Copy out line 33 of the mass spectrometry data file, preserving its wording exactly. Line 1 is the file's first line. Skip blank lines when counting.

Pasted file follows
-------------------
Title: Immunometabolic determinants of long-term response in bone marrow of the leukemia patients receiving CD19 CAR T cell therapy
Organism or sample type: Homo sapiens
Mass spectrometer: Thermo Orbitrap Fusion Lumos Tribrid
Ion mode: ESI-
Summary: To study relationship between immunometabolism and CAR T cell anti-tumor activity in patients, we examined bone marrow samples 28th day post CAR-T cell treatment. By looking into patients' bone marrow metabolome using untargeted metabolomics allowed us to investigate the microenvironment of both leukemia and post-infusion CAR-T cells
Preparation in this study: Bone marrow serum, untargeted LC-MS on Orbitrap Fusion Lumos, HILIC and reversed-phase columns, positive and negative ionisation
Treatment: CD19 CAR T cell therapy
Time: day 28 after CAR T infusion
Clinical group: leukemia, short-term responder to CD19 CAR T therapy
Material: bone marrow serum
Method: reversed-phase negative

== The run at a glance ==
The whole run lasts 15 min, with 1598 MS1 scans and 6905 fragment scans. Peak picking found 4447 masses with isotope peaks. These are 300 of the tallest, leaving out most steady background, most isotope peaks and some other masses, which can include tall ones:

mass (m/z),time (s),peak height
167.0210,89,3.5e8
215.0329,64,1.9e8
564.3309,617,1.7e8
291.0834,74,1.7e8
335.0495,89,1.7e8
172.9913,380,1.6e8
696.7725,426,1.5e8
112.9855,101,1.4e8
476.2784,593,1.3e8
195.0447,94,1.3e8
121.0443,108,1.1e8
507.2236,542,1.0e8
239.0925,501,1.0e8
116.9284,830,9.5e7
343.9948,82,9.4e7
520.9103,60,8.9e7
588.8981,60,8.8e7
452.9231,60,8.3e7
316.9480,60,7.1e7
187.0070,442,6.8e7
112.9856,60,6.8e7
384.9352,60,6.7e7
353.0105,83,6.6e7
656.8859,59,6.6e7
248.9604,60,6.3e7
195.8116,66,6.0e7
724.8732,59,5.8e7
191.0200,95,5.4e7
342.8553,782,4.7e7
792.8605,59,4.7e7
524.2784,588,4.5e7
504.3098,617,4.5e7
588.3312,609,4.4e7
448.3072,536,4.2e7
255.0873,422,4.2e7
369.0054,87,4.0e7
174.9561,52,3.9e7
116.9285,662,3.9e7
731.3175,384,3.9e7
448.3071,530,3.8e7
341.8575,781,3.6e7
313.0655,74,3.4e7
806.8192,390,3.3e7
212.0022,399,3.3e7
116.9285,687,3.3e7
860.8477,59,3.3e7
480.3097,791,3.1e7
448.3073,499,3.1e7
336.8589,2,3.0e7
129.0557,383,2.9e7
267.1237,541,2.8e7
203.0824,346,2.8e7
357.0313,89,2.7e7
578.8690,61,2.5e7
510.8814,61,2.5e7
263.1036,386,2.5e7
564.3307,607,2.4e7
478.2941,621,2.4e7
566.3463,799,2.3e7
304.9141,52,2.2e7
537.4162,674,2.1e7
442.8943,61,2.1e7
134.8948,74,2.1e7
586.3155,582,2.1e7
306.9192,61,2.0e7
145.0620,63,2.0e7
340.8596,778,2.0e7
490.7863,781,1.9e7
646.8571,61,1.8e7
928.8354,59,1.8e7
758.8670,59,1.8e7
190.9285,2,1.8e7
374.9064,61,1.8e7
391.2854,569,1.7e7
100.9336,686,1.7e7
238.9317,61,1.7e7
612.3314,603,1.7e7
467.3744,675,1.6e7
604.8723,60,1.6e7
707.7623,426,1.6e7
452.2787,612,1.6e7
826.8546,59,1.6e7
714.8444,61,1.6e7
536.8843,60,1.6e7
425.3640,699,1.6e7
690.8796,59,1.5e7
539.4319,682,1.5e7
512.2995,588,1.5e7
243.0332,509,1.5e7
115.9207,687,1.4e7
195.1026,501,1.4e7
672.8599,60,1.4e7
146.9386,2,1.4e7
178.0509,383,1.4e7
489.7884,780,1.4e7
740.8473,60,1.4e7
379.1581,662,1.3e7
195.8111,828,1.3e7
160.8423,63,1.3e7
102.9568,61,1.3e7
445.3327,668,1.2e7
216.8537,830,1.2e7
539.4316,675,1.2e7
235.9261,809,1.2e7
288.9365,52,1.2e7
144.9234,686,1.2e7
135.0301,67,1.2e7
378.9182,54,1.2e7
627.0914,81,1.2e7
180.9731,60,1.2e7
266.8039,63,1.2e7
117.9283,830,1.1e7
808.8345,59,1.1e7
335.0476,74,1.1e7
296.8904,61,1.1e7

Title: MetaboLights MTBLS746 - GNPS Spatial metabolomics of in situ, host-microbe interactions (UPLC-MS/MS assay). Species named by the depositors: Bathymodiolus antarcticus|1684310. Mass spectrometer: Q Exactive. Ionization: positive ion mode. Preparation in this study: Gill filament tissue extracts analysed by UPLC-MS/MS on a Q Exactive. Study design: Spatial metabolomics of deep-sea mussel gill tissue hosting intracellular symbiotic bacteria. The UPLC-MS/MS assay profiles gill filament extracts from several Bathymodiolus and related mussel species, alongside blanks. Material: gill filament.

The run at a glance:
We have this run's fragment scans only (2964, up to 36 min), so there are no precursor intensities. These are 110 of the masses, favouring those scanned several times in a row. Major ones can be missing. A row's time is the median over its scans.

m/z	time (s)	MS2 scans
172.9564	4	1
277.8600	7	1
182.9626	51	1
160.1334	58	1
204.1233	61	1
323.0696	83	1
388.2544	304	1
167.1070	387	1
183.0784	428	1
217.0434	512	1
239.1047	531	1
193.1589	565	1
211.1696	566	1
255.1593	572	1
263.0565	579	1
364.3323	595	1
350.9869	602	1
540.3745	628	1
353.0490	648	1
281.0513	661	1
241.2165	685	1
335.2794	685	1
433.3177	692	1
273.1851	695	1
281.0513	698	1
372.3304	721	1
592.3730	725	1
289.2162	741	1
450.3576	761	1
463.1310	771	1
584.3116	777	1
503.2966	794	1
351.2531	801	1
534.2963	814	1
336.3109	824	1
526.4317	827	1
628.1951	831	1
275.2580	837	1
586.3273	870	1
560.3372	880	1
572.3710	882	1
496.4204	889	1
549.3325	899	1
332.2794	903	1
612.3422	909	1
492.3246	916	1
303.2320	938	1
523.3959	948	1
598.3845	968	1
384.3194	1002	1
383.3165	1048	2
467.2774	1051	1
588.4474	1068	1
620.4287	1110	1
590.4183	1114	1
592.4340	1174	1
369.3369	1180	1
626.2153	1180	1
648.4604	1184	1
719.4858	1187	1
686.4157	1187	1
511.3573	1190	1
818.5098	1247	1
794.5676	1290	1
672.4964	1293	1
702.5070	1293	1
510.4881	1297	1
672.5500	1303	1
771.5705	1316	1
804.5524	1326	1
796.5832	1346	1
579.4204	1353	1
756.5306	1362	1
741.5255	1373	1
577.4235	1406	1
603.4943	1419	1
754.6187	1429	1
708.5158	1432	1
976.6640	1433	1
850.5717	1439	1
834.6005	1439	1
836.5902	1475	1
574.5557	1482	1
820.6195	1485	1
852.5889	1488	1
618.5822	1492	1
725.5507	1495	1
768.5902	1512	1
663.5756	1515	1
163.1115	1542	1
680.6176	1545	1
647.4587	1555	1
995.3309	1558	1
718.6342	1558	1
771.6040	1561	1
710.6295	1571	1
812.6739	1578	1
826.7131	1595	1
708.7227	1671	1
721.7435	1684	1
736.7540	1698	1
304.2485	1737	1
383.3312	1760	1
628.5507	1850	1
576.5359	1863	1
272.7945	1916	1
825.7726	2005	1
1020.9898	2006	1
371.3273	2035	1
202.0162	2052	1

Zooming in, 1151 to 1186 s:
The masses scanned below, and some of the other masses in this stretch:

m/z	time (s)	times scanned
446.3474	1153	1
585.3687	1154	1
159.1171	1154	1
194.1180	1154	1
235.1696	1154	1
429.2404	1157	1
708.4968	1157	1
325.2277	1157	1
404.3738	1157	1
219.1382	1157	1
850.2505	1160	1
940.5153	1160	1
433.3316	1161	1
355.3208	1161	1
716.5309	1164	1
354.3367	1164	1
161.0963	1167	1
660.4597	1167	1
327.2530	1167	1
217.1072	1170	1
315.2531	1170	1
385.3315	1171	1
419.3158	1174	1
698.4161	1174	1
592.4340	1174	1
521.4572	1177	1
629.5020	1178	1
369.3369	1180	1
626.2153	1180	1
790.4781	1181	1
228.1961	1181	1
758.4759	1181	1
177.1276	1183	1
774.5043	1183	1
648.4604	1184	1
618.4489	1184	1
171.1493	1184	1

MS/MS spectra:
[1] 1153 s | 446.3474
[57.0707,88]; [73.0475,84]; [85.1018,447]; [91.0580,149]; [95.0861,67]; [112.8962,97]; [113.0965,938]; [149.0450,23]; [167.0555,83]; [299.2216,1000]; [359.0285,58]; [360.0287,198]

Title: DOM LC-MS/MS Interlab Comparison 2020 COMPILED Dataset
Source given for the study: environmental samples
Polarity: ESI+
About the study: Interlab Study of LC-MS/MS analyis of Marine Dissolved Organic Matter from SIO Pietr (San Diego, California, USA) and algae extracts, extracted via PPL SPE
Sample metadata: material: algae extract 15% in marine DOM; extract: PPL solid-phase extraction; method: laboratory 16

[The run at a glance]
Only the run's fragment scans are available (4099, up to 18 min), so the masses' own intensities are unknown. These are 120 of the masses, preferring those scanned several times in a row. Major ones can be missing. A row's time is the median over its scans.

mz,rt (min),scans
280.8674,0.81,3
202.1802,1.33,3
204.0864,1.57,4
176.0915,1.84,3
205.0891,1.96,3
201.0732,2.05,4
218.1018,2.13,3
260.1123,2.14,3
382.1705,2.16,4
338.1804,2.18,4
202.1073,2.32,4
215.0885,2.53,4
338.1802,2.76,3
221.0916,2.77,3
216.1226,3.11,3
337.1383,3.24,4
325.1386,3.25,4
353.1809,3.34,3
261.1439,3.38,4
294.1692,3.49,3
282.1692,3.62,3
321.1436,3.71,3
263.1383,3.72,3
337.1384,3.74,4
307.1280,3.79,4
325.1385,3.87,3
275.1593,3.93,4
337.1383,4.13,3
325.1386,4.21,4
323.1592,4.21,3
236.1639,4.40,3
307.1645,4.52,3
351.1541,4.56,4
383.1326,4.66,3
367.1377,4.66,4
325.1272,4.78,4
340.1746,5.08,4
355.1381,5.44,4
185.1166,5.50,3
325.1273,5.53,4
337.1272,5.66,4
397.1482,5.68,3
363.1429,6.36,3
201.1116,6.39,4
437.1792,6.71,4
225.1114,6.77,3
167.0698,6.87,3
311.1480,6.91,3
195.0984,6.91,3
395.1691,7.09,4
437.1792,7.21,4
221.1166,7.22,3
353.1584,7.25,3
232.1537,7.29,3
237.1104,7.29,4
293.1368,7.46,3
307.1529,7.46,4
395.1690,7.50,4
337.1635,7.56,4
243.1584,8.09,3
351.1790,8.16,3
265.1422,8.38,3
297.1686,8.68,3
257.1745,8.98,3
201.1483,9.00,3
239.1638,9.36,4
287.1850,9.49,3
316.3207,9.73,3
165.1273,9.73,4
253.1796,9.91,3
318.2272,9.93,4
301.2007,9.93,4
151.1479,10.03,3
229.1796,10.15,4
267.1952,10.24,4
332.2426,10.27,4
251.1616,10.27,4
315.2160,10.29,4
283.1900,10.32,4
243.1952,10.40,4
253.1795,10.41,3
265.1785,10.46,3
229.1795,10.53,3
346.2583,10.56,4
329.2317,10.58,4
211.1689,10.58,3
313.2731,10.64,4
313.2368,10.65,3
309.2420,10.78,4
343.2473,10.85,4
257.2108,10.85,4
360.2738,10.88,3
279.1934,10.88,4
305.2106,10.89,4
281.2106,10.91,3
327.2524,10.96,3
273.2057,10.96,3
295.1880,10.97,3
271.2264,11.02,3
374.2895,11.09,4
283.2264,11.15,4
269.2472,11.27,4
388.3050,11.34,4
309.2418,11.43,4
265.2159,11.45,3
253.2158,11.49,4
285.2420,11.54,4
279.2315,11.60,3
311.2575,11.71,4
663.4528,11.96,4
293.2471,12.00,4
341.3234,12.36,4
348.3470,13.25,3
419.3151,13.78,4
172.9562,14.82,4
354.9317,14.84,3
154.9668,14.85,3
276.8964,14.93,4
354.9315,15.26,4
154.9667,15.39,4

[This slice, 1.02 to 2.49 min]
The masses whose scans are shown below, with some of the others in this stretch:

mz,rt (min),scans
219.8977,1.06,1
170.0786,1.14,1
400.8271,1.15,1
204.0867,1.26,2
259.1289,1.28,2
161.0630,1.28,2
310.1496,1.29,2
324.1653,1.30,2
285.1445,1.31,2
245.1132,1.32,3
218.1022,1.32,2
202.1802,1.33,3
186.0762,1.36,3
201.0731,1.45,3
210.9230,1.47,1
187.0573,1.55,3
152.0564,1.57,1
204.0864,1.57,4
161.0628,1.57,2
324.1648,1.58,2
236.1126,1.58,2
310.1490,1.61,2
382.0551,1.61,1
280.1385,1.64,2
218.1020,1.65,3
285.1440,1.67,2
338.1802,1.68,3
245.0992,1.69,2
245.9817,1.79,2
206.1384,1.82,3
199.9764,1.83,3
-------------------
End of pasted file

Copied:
316.9480,60,7.1e7